When the Airbus A310 ZERO-G arrives at its target area after around 30 minutes flying, the captain announces the first of a total of 31 parabolas for that day. The countdown starts with five and then one minute, 30 seconds, 5, 4, 3, 2, 1 – “Pull up!” is the command from the cockpit – the signal for everyone involved that the pilot will now make the aircraft climb. This ascent, during which the on-board gravity is 1.8 times normal, and passengers are almost twice as heavy, is normally followed by a 22-second-long zero-g phase – microgravity.

“This will not happen during this campaign, however. In the Partial G Campaign, the pilots fly three special parabolic shapes. So instead of zero-g or microgravity, one quarter, half and three quarters of Earth’s gravity will still be present. Passengers on board will therefore experience one quarter, half or three quarters of their own body weight – depending on the trajectory,” explains Stang.

“The prospect of having partial gravity parabolas available for experiments during this campaign is a unique opportunity to observe biological and physiological systems and understand how the underlying mechanisms work. We are delighted that NASA is involved, with an experiment to examine how people respond in these particular conditions. This is a major step towards exploration,” adds Craig Kundrot, Chair of ISLSWG and Director of the Space Life and Physical Sciences Research & Applications Department at NASA.

Three German Experiments on Board

How does microgravity affect our muscle control? How mentally efficient are we under these conditions? What do the thresholds for experiencing gravity mean for plants? Three German experiments on board will address precisely these questions.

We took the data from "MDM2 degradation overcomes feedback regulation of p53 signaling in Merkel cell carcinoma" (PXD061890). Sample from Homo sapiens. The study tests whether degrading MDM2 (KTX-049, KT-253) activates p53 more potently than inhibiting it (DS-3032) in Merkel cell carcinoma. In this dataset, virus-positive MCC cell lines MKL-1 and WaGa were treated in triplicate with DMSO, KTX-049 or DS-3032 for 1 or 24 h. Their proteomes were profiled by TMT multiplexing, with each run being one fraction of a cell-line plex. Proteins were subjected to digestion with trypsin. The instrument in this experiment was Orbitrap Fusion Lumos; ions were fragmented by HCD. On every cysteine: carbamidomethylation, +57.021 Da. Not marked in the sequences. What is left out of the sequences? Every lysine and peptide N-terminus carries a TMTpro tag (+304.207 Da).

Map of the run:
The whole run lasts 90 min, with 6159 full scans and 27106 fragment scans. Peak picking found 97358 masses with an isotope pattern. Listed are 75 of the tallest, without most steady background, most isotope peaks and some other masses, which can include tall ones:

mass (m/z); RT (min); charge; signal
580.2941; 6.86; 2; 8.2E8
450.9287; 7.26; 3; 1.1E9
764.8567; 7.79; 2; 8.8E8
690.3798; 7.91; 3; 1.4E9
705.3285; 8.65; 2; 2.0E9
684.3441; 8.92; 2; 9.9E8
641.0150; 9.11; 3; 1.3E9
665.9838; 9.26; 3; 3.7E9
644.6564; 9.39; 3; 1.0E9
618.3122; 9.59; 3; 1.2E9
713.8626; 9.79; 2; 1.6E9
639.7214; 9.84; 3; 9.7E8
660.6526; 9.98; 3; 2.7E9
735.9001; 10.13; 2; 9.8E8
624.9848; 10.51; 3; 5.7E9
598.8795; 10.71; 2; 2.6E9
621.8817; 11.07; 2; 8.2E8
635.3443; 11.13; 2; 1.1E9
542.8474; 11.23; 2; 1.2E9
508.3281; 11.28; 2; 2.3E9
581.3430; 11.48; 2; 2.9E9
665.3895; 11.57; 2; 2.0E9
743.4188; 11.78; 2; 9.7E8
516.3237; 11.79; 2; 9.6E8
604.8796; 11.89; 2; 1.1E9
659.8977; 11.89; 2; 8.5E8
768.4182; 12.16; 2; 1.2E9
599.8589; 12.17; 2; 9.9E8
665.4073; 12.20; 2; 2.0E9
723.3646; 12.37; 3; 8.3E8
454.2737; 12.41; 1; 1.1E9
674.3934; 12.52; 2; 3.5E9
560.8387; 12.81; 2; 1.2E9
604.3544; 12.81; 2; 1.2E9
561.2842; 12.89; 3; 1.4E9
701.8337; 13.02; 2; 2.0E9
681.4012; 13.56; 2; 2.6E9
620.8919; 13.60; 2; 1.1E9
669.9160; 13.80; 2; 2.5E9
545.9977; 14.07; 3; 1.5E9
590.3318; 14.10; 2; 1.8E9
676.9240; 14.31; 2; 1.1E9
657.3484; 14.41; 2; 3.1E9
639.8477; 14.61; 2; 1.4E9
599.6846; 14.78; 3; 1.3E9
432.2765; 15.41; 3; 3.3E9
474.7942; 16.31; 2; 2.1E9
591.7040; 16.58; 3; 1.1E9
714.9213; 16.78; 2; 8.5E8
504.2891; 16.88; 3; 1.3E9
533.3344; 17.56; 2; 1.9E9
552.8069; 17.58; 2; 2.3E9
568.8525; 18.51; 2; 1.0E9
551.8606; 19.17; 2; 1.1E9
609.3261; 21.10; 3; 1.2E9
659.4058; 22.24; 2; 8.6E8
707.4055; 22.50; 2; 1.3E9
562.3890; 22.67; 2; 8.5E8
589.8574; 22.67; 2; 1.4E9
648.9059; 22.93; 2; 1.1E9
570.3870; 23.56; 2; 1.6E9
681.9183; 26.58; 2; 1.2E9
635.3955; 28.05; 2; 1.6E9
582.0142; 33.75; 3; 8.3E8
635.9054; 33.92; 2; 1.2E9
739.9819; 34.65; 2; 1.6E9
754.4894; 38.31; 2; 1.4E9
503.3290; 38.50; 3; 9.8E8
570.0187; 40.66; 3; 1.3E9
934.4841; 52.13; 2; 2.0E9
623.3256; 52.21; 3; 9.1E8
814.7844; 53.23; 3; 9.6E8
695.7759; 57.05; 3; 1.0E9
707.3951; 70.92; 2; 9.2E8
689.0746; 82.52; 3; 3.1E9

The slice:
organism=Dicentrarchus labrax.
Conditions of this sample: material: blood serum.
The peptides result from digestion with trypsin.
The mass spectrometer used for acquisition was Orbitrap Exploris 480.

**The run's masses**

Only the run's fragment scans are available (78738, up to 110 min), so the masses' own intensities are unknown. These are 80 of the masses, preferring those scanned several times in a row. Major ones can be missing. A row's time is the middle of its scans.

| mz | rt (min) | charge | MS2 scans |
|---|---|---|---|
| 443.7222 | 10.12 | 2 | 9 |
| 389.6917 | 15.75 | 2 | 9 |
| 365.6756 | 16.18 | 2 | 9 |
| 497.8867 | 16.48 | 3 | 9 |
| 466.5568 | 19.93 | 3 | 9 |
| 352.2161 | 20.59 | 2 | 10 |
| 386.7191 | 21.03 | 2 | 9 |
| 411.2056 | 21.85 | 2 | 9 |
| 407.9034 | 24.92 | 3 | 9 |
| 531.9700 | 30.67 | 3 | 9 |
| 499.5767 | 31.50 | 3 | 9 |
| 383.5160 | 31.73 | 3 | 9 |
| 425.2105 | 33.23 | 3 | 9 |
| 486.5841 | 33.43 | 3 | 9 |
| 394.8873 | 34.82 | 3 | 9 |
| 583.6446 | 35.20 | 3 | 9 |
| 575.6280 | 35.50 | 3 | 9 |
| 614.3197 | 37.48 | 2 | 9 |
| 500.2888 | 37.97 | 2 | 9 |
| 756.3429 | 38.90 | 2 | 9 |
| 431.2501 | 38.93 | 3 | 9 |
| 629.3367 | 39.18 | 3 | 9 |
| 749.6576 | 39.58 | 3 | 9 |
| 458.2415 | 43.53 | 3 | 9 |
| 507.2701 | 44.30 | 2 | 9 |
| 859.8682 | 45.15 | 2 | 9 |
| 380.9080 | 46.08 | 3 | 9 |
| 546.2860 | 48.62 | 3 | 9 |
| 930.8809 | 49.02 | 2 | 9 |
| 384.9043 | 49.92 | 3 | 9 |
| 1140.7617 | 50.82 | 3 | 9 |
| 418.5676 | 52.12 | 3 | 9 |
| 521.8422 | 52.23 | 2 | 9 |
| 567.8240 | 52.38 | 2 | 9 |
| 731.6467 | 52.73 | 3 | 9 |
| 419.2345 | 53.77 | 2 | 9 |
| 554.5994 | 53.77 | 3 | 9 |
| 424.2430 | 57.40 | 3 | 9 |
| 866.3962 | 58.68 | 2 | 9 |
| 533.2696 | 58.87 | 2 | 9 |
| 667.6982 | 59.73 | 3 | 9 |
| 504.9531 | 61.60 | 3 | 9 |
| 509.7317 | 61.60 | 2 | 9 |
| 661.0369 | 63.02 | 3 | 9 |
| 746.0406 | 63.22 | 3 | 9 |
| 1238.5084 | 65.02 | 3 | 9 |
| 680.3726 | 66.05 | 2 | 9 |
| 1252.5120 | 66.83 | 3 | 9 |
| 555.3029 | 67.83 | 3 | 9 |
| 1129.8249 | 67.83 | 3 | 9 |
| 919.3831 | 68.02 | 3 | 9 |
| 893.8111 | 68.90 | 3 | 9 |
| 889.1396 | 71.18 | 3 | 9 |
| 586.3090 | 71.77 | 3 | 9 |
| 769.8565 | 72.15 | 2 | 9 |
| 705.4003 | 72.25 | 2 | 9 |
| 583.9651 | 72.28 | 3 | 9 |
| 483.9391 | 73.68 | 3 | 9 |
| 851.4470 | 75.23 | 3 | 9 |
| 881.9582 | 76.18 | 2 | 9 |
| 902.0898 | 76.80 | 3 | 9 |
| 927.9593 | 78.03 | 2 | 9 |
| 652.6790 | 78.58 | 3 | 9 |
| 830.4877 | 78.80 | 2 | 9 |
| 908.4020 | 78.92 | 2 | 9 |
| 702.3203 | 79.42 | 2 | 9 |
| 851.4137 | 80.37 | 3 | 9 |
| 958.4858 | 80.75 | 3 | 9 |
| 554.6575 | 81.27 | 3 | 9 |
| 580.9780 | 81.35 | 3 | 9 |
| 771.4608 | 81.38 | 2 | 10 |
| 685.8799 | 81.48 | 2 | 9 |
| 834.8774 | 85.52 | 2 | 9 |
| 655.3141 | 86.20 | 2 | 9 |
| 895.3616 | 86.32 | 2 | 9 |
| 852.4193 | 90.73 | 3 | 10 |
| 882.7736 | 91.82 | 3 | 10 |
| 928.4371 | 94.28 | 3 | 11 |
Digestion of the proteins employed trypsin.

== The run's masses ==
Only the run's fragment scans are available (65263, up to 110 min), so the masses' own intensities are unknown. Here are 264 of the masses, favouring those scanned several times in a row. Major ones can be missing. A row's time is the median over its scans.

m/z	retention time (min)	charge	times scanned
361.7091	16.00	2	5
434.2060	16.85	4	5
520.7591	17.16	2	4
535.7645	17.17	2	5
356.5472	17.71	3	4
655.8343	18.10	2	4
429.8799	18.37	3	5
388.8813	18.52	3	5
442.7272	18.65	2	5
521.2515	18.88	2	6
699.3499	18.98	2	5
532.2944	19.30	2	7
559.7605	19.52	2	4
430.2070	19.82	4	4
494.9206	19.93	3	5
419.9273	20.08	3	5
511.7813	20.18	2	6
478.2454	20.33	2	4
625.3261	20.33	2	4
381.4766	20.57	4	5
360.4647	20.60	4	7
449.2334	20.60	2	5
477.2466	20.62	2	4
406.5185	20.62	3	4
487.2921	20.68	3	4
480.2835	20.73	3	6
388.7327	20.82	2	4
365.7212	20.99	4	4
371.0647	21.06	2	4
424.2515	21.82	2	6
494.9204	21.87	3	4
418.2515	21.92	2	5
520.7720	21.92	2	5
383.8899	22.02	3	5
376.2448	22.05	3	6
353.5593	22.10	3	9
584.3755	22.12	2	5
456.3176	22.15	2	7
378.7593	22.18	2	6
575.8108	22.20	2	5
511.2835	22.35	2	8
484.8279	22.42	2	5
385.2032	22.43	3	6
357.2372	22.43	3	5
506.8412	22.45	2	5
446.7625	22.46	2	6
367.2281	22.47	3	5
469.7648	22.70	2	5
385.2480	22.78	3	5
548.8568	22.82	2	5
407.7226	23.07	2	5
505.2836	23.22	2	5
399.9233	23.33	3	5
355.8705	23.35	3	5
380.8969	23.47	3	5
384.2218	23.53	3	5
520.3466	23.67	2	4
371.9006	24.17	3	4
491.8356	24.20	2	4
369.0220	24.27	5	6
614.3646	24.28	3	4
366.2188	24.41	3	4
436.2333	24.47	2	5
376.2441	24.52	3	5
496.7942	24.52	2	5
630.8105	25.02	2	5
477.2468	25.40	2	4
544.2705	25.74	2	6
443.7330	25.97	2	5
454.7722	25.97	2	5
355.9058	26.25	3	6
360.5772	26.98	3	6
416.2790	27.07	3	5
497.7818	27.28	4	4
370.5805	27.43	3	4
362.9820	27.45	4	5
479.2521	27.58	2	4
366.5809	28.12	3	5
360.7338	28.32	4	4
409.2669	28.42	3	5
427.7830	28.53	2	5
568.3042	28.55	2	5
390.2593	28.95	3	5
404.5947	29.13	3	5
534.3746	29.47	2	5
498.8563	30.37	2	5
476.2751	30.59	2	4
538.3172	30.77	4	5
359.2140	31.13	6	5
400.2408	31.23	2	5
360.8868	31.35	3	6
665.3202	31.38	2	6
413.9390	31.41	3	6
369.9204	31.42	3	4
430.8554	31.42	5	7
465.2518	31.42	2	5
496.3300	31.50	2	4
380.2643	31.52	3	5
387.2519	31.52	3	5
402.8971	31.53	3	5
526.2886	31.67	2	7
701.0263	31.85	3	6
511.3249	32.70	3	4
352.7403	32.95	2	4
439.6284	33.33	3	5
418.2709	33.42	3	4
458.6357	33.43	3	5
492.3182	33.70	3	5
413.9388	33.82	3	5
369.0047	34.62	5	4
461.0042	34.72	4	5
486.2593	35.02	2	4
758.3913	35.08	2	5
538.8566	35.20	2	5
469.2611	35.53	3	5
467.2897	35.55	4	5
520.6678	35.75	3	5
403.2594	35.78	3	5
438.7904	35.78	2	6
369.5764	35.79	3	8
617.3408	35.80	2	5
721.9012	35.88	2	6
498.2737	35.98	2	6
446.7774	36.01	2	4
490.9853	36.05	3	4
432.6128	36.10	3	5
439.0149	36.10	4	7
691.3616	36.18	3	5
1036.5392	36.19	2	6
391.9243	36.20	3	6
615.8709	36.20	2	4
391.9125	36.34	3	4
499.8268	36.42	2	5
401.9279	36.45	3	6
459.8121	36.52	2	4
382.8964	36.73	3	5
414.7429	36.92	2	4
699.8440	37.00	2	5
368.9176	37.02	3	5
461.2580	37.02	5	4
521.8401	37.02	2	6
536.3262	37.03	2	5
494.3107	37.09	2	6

Stumbling in Microgravity

For humans to be able to move around and interact with their environment, they require finely tuned muscle movements, to walk around or ensure a secure footing, for instance. Under partial gravity, in particular, they must be able to effectively control their muscles via their neural pathways. If we are unable to do so, the risk of stumbling is dramatically increased. This applies to both humans on Earth and astronauts in space.

However, partial gravity conditions appear to influence this neuromuscular control in challenging situations, increasing the astronaut’s risk of stumbling. Researchers at the University of Freiburg are investigating why this is so. The results are intended to reduce the risk to astronaut safety during missions to other planets, thereby resolving a fundamental safety issue in human physiological space exploration.

The Brain in Space

Stress has a negative impact on human mental health and puts a strain on cognitive performance – both factors that are important for the success and safety of a long-term mission. This is because living under extreme conditions is highly stressful. Although these correlations have been known for some time, many questions regarding the causes of neurocognitive performance remain.

The team at German Sport University Cologne wants to attempt to better understand the impact of stress on mental health. The aim is to develop adequate countermeasures that can contribute to an improvement in safety and the success of a long-term mission.

Plant Growth in 3D and Colour

For plants, experiencing gravity is important for the growth process. During the University of Freiburg experiment, scientists are using the FLUMIAS fluorescence microscope to study the dynamic changes in Arabidopsis thaliana (thale cress) cells caused by statoliths.

The three different gravity levels primarily enable them to investigate the response at various thresholds. The cells are stained and observed live in high spatial and temporal resolution using the FLUMIAS microscope built by Airbus on behalf of the DLR Space Administration. A FLUMIAS ‘sister’ model featuring new technology will be used during the ‘horizons’ mission of the German ESA Astronaut, Alexander Gerst.